Title VI also recognizes that the task of modernizing FBI's information technology and management is as important as setting the FBI's future missions. This need was clearly demonstrated by the Webster Commission report and the report of the Justice Department Inspector General on the belated production of FBI documents in the Oklahoma City bombing case, as presented to the Committee at a hearing on March 21, 2002. Judiciary Committee oversight hearings have documented, and Director Mueller has acknowledged, that the FBI must overcome years of neglect in this regard. Congress is providing the funds, especially in the FY 2002 Counterterrorism Supplemental, for technology assistance. We must ensure, however, that the FBI can and does use these funds effectively. There is concern that the FBI may need greater flexibility than is allowed under current law to procure new technologies. Title VI directs the Attorney General to address these concerns in a comprehensive report on a ten-point plan for FBI information management and technology.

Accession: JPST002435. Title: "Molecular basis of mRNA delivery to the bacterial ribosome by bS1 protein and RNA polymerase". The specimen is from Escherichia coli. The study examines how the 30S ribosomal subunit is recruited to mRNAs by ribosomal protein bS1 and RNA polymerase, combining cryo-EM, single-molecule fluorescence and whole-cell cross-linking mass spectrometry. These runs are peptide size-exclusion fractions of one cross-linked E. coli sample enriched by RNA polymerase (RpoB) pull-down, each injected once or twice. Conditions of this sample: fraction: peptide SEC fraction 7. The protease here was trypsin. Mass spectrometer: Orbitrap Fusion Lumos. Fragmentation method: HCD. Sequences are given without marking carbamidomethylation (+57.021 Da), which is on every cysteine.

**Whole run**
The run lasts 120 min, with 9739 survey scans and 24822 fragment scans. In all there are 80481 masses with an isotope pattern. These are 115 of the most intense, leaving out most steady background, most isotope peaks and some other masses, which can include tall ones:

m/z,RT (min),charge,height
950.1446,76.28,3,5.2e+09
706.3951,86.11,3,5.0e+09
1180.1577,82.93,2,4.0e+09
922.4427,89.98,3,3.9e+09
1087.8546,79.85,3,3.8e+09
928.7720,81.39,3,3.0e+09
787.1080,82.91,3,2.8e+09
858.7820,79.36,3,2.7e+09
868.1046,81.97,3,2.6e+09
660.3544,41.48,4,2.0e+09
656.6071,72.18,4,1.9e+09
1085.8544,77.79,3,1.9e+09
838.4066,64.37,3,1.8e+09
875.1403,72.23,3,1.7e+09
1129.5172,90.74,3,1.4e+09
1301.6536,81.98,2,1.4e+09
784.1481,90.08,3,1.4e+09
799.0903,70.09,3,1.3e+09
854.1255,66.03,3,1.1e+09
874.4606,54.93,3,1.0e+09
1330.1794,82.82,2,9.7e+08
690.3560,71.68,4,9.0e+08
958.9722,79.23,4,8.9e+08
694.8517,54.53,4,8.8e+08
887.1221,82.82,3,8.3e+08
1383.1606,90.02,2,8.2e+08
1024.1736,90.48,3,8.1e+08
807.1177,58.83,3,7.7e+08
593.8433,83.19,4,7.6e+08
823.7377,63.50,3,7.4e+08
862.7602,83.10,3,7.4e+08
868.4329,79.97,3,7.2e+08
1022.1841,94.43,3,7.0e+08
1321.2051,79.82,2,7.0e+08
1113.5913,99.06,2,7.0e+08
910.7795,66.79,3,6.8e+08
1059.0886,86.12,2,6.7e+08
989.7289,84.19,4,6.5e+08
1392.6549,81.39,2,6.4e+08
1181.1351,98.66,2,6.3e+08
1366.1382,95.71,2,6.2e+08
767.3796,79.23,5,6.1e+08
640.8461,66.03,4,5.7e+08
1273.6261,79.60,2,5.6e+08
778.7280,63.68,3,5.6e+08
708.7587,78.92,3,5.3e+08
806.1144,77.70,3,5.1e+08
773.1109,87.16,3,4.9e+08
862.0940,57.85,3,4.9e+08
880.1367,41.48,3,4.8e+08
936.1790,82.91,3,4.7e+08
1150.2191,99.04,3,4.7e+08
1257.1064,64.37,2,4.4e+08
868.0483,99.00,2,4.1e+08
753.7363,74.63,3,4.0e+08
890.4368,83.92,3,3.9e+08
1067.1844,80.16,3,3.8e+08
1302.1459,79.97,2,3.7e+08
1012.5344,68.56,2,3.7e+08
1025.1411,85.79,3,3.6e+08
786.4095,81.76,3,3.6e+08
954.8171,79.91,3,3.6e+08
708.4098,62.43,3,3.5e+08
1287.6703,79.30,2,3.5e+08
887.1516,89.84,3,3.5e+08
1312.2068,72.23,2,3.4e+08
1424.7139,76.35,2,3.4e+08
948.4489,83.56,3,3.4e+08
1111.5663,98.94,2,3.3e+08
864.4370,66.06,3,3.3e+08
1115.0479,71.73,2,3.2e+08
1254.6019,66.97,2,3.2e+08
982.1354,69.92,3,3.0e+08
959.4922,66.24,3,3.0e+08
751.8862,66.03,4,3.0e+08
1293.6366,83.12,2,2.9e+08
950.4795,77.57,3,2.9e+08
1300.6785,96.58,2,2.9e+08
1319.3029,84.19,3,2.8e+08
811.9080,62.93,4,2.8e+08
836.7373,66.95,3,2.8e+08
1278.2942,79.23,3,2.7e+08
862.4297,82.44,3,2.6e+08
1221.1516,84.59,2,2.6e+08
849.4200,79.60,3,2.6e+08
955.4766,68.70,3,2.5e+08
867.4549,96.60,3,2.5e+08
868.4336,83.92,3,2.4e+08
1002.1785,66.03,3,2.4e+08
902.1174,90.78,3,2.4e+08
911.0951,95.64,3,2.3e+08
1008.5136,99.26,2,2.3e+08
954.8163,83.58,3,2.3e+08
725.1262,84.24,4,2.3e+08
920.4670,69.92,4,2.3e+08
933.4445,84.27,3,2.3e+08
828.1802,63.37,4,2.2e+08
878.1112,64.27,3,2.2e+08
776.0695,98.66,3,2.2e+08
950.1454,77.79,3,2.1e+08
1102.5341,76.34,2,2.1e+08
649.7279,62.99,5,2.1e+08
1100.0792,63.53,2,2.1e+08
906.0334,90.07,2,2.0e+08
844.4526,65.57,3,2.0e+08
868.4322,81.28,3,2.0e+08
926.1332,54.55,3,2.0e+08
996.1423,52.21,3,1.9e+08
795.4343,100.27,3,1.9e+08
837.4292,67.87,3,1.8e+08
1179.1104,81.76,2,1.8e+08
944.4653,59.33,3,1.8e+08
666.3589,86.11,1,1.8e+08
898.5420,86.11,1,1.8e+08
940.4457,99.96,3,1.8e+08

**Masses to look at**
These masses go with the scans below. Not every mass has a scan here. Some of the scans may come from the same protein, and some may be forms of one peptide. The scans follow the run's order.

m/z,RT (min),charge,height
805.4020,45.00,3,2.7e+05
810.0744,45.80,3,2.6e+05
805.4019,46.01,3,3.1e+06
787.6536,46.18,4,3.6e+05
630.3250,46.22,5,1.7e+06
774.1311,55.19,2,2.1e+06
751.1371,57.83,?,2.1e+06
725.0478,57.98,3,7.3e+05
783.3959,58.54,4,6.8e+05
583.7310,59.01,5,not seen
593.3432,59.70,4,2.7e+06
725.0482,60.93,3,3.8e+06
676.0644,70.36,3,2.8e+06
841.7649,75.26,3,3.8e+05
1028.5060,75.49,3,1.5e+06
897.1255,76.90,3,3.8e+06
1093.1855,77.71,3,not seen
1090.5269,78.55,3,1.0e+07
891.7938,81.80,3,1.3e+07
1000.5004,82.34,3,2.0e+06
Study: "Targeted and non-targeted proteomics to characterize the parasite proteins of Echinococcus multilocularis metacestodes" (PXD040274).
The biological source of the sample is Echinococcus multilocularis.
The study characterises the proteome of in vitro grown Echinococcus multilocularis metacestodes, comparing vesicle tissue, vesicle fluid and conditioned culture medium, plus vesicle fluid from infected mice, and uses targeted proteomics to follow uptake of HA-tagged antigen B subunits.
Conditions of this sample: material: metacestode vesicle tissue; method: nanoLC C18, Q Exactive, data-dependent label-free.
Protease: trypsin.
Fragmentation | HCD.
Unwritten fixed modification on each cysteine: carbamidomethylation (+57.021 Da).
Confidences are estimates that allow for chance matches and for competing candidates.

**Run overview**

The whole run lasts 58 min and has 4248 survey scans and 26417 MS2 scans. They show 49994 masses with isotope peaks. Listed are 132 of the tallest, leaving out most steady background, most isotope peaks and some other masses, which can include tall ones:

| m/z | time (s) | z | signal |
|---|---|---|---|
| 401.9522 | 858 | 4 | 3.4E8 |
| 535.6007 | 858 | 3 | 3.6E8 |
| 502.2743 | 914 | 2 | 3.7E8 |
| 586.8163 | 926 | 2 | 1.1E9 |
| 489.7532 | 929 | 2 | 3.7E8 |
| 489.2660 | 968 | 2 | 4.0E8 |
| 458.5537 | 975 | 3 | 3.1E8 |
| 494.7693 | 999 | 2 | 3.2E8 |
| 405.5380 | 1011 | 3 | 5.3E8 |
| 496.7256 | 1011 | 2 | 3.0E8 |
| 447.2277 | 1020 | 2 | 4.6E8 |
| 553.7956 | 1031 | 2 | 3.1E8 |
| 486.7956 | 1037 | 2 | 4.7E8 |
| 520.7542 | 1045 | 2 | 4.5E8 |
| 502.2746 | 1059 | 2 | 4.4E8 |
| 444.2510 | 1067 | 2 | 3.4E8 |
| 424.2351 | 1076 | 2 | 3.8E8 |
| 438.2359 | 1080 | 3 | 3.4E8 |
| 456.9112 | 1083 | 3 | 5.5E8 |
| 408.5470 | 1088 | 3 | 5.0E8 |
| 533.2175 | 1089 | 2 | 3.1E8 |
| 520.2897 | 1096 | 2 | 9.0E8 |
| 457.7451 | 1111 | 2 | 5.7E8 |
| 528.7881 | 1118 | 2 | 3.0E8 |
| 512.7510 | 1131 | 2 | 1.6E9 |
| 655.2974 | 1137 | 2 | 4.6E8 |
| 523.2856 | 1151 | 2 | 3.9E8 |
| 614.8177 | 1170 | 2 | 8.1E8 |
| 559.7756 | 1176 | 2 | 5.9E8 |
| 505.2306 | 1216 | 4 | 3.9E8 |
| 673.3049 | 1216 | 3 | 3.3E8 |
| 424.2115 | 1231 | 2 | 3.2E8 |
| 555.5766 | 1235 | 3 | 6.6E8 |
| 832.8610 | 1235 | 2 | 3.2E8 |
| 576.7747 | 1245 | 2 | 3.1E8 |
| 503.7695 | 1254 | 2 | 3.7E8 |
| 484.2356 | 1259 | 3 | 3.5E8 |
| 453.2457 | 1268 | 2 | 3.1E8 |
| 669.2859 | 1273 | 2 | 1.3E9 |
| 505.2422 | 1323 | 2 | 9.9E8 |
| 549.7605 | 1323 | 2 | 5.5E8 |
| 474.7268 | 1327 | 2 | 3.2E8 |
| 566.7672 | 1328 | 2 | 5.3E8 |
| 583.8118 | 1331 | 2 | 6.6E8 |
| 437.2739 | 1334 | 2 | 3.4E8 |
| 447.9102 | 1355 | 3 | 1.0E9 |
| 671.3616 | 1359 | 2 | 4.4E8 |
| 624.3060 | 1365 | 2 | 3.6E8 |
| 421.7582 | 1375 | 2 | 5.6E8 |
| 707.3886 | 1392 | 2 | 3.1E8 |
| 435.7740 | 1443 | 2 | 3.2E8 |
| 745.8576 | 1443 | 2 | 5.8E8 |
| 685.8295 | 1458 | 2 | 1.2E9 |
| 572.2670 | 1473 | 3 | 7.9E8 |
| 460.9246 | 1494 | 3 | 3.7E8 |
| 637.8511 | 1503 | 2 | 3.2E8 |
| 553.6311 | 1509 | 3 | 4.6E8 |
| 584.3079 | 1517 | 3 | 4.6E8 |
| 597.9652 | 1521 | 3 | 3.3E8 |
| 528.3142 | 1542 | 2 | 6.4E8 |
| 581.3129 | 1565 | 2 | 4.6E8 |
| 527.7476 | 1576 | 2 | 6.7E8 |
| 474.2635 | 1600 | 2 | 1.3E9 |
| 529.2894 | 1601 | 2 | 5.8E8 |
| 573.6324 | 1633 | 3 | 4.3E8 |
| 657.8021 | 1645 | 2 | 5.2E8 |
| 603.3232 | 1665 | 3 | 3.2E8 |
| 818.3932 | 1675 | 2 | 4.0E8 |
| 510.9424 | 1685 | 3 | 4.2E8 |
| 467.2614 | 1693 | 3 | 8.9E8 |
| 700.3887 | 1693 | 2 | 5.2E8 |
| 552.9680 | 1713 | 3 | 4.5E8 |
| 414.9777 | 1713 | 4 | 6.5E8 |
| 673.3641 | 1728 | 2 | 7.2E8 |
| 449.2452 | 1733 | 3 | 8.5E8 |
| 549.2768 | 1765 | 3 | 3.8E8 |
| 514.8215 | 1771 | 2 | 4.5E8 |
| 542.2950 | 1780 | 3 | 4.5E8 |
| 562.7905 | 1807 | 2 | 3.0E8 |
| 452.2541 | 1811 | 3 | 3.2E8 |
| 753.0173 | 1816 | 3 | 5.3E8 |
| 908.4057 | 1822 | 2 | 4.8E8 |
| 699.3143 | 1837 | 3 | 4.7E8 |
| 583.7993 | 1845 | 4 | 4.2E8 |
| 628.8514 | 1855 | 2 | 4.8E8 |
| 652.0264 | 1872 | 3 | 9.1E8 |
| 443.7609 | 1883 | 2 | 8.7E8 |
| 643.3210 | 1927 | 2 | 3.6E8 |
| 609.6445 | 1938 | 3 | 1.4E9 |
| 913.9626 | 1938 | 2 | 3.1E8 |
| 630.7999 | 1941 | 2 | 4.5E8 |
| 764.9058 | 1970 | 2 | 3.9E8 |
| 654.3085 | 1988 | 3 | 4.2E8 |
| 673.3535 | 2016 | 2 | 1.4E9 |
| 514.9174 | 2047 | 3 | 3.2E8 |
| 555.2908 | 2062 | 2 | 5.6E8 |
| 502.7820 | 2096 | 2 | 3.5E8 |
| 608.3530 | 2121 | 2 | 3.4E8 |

Finally, Title VI requires the Comptroller General to investigate and complete a report on how statistics are reported and used by Federal law enforcement agencies, including the FBI. Senator Grassley has focused attention on the question whether the FBI and other agencies may be double-counting criminal investigations and arrests in the reporting of accomplishments. We also need to ascertain whether the FBI and other agencies properly use the statistics which they compile in making management decisions. It is important to get the facts and recommendations that put the FBI into the context of the full spectrum of Federal law enforcement agencies. Title VI ensures that the GAO can complete this important task by requiring agencies to comply with its requests for the information that is necessary to assist in preparing this report.